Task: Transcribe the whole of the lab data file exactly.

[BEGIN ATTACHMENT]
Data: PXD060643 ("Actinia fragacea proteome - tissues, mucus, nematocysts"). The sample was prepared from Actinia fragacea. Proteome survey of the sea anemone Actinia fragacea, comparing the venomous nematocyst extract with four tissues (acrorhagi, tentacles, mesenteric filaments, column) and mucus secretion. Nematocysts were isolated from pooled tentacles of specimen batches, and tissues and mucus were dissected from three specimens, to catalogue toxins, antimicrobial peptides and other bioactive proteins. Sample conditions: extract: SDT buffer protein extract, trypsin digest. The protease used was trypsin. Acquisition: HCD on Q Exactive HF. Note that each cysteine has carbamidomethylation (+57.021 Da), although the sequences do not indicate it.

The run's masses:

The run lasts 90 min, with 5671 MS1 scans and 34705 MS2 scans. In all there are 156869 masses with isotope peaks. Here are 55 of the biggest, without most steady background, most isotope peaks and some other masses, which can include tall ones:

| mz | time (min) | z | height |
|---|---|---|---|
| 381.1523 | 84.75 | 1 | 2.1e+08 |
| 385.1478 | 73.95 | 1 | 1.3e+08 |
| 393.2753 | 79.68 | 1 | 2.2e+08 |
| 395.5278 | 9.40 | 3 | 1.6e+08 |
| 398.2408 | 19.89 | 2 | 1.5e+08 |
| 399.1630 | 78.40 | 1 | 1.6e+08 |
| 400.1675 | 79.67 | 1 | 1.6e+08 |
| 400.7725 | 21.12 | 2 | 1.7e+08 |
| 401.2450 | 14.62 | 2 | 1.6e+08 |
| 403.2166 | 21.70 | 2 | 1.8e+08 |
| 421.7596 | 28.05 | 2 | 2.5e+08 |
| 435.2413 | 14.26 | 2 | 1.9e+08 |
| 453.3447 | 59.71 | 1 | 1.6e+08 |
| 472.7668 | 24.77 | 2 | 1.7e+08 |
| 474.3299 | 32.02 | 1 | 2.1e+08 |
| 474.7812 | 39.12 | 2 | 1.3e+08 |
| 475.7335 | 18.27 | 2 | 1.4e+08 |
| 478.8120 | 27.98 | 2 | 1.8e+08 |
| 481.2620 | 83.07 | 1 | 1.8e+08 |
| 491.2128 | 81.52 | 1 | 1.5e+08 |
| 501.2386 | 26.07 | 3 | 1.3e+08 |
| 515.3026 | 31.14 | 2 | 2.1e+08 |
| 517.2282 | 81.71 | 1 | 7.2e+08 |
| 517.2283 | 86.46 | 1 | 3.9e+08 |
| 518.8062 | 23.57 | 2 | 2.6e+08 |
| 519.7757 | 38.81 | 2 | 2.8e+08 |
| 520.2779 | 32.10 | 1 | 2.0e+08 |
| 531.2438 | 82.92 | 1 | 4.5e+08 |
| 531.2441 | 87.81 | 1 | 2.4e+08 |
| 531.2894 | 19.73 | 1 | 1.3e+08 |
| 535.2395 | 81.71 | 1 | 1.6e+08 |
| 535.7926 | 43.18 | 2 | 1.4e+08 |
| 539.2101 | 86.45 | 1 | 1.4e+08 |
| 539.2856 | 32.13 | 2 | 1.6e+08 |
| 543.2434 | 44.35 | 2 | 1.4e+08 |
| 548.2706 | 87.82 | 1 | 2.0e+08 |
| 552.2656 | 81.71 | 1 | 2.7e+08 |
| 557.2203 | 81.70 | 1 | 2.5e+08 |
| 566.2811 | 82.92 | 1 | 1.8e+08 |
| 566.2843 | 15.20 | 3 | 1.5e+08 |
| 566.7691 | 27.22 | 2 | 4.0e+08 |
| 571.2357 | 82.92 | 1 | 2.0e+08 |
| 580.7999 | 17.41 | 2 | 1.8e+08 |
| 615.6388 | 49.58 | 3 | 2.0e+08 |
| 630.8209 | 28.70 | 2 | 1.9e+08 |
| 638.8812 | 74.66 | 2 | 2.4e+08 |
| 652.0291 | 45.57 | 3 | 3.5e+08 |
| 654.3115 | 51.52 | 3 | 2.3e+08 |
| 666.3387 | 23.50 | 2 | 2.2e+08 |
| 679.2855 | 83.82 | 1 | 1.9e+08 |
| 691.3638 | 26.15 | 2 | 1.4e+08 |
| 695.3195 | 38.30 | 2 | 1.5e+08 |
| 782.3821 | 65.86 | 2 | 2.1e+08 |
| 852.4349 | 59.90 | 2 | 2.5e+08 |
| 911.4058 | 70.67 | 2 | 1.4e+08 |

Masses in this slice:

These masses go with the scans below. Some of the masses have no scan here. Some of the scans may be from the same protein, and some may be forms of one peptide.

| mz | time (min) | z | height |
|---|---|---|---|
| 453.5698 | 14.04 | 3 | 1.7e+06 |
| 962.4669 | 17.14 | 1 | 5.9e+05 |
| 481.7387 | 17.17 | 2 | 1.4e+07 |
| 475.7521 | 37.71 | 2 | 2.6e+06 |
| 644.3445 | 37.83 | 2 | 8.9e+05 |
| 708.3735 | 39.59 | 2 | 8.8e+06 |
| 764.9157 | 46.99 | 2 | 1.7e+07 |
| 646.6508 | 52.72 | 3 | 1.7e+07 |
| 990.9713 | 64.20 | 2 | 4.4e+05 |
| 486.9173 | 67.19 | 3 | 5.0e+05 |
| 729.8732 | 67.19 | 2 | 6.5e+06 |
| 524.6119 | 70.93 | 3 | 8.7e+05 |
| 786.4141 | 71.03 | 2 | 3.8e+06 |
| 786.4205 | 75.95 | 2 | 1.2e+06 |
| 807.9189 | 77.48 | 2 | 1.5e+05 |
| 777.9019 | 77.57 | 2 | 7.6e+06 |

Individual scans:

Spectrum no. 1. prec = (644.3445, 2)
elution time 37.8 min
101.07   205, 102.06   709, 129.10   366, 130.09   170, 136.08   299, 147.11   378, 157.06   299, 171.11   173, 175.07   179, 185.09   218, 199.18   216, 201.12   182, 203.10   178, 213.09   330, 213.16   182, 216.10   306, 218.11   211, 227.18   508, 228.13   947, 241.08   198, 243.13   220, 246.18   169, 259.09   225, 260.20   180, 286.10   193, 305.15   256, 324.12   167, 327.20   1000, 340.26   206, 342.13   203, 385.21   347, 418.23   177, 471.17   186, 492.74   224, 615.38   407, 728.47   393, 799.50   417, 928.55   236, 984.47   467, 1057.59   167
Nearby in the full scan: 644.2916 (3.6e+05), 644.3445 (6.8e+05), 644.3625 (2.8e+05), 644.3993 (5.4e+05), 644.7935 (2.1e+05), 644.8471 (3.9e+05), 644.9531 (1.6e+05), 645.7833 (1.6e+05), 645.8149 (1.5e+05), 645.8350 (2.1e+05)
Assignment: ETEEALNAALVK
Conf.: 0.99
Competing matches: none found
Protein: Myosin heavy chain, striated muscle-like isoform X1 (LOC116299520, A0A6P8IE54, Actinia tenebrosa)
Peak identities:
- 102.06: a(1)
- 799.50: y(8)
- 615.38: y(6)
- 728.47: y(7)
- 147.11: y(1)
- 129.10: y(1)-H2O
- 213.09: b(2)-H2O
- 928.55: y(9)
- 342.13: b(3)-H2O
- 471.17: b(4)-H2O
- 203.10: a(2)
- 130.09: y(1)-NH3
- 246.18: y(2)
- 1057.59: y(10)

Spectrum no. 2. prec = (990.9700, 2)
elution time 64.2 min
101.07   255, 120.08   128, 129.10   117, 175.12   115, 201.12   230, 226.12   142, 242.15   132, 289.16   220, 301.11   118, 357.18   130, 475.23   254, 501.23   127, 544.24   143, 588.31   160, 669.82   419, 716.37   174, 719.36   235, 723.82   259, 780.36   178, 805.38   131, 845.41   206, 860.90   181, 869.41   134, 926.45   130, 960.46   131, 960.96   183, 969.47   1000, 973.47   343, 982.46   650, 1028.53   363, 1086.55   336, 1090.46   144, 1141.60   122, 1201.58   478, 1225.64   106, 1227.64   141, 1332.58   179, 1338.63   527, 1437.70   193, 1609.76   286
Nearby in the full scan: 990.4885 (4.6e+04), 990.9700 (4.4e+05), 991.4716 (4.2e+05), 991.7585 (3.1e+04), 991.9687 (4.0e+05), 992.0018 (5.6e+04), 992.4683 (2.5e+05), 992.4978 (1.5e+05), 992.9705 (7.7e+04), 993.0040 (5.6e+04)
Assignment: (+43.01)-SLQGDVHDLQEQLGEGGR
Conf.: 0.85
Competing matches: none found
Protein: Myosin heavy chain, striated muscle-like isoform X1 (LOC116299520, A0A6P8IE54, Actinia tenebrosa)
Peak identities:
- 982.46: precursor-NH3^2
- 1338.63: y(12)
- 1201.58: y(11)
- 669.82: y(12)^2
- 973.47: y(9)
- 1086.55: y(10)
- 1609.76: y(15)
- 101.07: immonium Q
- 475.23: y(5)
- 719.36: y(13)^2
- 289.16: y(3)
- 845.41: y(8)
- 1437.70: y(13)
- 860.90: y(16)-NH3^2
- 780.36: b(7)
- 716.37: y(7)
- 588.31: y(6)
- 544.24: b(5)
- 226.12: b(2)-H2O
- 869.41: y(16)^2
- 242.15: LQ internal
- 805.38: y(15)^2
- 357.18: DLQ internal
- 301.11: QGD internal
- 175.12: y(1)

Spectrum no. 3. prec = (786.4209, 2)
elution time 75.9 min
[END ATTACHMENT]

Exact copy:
Data: PXD060643 ("Actinia fragacea proteome - tissues, mucus, nematocysts"). The sample was prepared from Actinia fragacea. Proteome survey of the sea anemone Actinia fragacea, comparing the venomous nematocyst extract with four tissues (acrorhagi, tentacles, mesenteric filaments, column) and mucus secretion. Nematocysts were isolated from pooled tentacles of specimen batches, and tissues and mucus were dissected from three specimens, to catalogue toxins, antimicrobial peptides and other bioactive proteins. Sample conditions: extract: SDT buffer protein extract, trypsin digest. The protease used was trypsin. Acquisition: HCD on Q Exactive HF. Note that each cysteine has carbamidomethylation (+57.021 Da), although the sequences do not indicate it.

The run's masses:

The run lasts 90 min, with 5671 MS1 scans and 34705 MS2 scans. In all there are 156869 masses with isotope peaks. Here are 55 of the biggest, without most steady background, most isotope peaks and some other masses, which can include tall ones:

| mz | time (min) | z | height |
|---|---|---|---|
| 381.1523 | 84.75 | 1 | 2.1e+08 |
| 385.1478 | 73.95 | 1 | 1.3e+08 |
| 393.2753 | 79.68 | 1 | 2.2e+08 |
| 395.5278 | 9.40 | 3 | 1.6e+08 |
| 398.2408 | 19.89 | 2 | 1.5e+08 |
| 399.1630 | 78.40 | 1 | 1.6e+08 |
| 400.1675 | 79.67 | 1 | 1.6e+08 |
| 400.7725 | 21.12 | 2 | 1.7e+08 |
| 401.2450 | 14.62 | 2 | 1.6e+08 |
| 403.2166 | 21.70 | 2 | 1.8e+08 |
| 421.7596 | 28.05 | 2 | 2.5e+08 |
| 435.2413 | 14.26 | 2 | 1.9e+08 |
| 453.3447 | 59.71 | 1 | 1.6e+08 |
| 472.7668 | 24.77 | 2 | 1.7e+08 |
| 474.3299 | 32.02 | 1 | 2.1e+08 |
| 474.7812 | 39.12 | 2 | 1.3e+08 |
| 475.7335 | 18.27 | 2 | 1.4e+08 |
| 478.8120 | 27.98 | 2 | 1.8e+08 |
| 481.2620 | 83.07 | 1 | 1.8e+08 |
| 491.2128 | 81.52 | 1 | 1.5e+08 |
| 501.2386 | 26.07 | 3 | 1.3e+08 |
| 515.3026 | 31.14 | 2 | 2.1e+08 |
| 517.2282 | 81.71 | 1 | 7.2e+08 |
| 517.2283 | 86.46 | 1 | 3.9e+08 |
| 518.8062 | 23.57 | 2 | 2.6e+08 |
| 519.7757 | 38.81 | 2 | 2.8e+08 |
| 520.2779 | 32.10 | 1 | 2.0e+08 |
| 531.2438 | 82.92 | 1 | 4.5e+08 |
| 531.2441 | 87.81 | 1 | 2.4e+08 |
| 531.2894 | 19.73 | 1 | 1.3e+08 |
| 535.2395 | 81.71 | 1 | 1.6e+08 |
| 535.7926 | 43.18 | 2 | 1.4e+08 |
| 539.2101 | 86.45 | 1 | 1.4e+08 |
| 539.2856 | 32.13 | 2 | 1.6e+08 |
| 543.2434 | 44.35 | 2 | 1.4e+08 |
| 548.2706 | 87.82 | 1 | 2.0e+08 |
| 552.2656 | 81.71 | 1 | 2.7e+08 |
| 557.2203 | 81.70 | 1 | 2.5e+08 |
| 566.2811 | 82.92 | 1 | 1.8e+08 |
| 566.2843 | 15.20 | 3 | 1.5e+08 |
| 566.7691 | 27.22 | 2 | 4.0e+08 |
| 571.2357 | 82.92 | 1 | 2.0e+08 |
| 580.7999 | 17.41 | 2 | 1.8e+08 |
| 615.6388 | 49.58 | 3 | 2.0e+08 |
| 630.8209 | 28.70 | 2 | 1.9e+08 |
| 638.8812 | 74.66 | 2 | 2.4e+08 |
| 652.0291 | 45.57 | 3 | 3.5e+08 |
| 654.3115 | 51.52 | 3 | 2.3e+08 |
| 666.3387 | 23.50 | 2 | 2.2e+08 |
| 679.2855 | 83.82 | 1 | 1.9e+08 |
| 691.3638 | 26.15 | 2 | 1.4e+08 |
| 695.3195 | 38.30 | 2 | 1.5e+08 |
| 782.3821 | 65.86 | 2 | 2.1e+08 |
| 852.4349 | 59.90 | 2 | 2.5e+08 |
| 911.4058 | 70.67 | 2 | 1.4e+08 |

Masses in this slice:

These masses go with the scans below. Some of the masses have no scan here. Some of the scans may be from the same protein, and some may be forms of one peptide.

| mz | time (min) | z | height |
|---|---|---|---|
| 453.5698 | 14.04 | 3 | 1.7e+06 |
| 962.4669 | 17.14 | 1 | 5.9e+05 |
| 481.7387 | 17.17 | 2 | 1.4e+07 |
| 475.7521 | 37.71 | 2 | 2.6e+06 |
| 644.3445 | 37.83 | 2 | 8.9e+05 |
| 708.3735 | 39.59 | 2 | 8.8e+06 |
| 764.9157 | 46.99 | 2 | 1.7e+07 |
| 646.6508 | 52.72 | 3 | 1.7e+07 |
| 990.9713 | 64.20 | 2 | 4.4e+05 |
| 486.9173 | 67.19 | 3 | 5.0e+05 |
| 729.8732 | 67.19 | 2 | 6.5e+06 |
| 524.6119 | 70.93 | 3 | 8.7e+05 |
| 786.4141 | 71.03 | 2 | 3.8e+06 |
| 786.4205 | 75.95 | 2 | 1.2e+06 |
| 807.9189 | 77.48 | 2 | 1.5e+05 |
| 777.9019 | 77.57 | 2 | 7.6e+06 |

Individual scans:

Spectrum no. 1. prec = (644.3445, 2)
elution time 37.8 min
101.07   205, 102.06   709, 129.10   366, 130.09   170, 136.08   299, 147.11   378, 157.06   299, 171.11   173, 175.07   179, 185.09   218, 199.18   216, 201.12   182, 203.10   178, 213.09   330, 213.16   182, 216.10   306, 218.11   211, 227.18   508, 228.13   947, 241.08   198, 243.13   220, 246.18   169, 259.09   225, 260.20   180, 286.10   193, 305.15   256, 324.12   167, 327.20   1000, 340.26   206, 342.13   203, 385.21   347, 418.23   177, 471.17   186, 492.74   224, 615.38   407, 728.47   393, 799.50   417, 928.55   236, 984.47   467, 1057.59   167
Nearby in the full scan: 644.2916 (3.6e+05), 644.3445 (6.8e+05), 644.3625 (2.8e+05), 644.3993 (5.4e+05), 644.7935 (2.1e+05), 644.8471 (3.9e+05), 644.9531 (1.6e+05), 645.7833 (1.6e+05), 645.8149 (1.5e+05), 645.8350 (2.1e+05)
Assignment: ETEEALNAALVK
Conf.: 0.99
Competing matches: none found
Protein: Myosin heavy chain, striated muscle-like isoform X1 (LOC116299520, A0A6P8IE54, Actinia tenebrosa)
Peak identities:
- 102.06: a(1)
- 799.50: y(8)
- 615.38: y(6)
- 728.47: y(7)
- 147.11: y(1)
- 129.10: y(1)-H2O
- 213.09: b(2)-H2O
- 928.55: y(9)
- 342.13: b(3)-H2O
- 471.17: b(4)-H2O
- 203.10: a(2)
- 130.09: y(1)-NH3
- 246.18: y(2)
- 1057.59: y(10)

Spectrum no. 2. prec = (990.9700, 2)
elution time 64.2 min
101.07   255, 120.08   128, 129.10   117, 175.12   115, 201.12   230, 226.12   142, 242.15   132, 289.16   220, 301.11   118, 357.18   130, 475.23   254, 501.23   127, 544.24   143, 588.31   160, 669.82   419, 716.37   174, 719.36   235, 723.82   259, 780.36   178, 805.38   131, 845.41   206, 860.90   181, 869.41   134, 926.45   130, 960.46   131, 960.96   183, 969.47   1000, 973.47   343, 982.46   650, 1028.53   363, 1086.55   336, 1090.46   144, 1141.60   122, 1201.58   478, 1225.64   106, 1227.64   141, 1332.58   179, 1338.63   527, 1437.70   193, 1609.76   286
Nearby in the full scan: 990.4885 (4.6e+04), 990.9700 (4.4e+05), 991.4716 (4.2e+05), 991.7585 (3.1e+04), 991.9687 (4.0e+05), 992.0018 (5.6e+04), 992.4683 (2.5e+05), 992.4978 (1.5e+05), 992.9705 (7.7e+04), 993.0040 (5.6e+04)
Assignment: (+43.01)-SLQGDVHDLQEQLGEGGR
Conf.: 0.85
Competing matches: none found
Protein: Myosin heavy chain, striated muscle-like isoform X1 (LOC116299520, A0A6P8IE54, Actinia tenebrosa)
Peak identities:
- 982.46: precursor-NH3^2
- 1338.63: y(12)
- 1201.58: y(11)
- 669.82: y(12)^2
- 973.47: y(9)
- 1086.55: y(10)
- 1609.76: y(15)
- 101.07: immonium Q
- 475.23: y(5)
- 719.36: y(13)^2
- 289.16: y(3)
- 845.41: y(8)
- 1437.70: y(13)
- 860.90: y(16)-NH3^2
- 780.36: b(7)
- 716.37: y(7)
- 588.31: y(6)
- 544.24: b(5)
- 226.12: b(2)-H2O
- 869.41: y(16)^2
- 242.15: LQ internal
- 805.38: y(15)^2
- 357.18: DLQ internal
- 301.11: QGD internal
- 175.12: y(1)

Spectrum no. 3. prec = (786.4209, 2)
elution time 75.9 min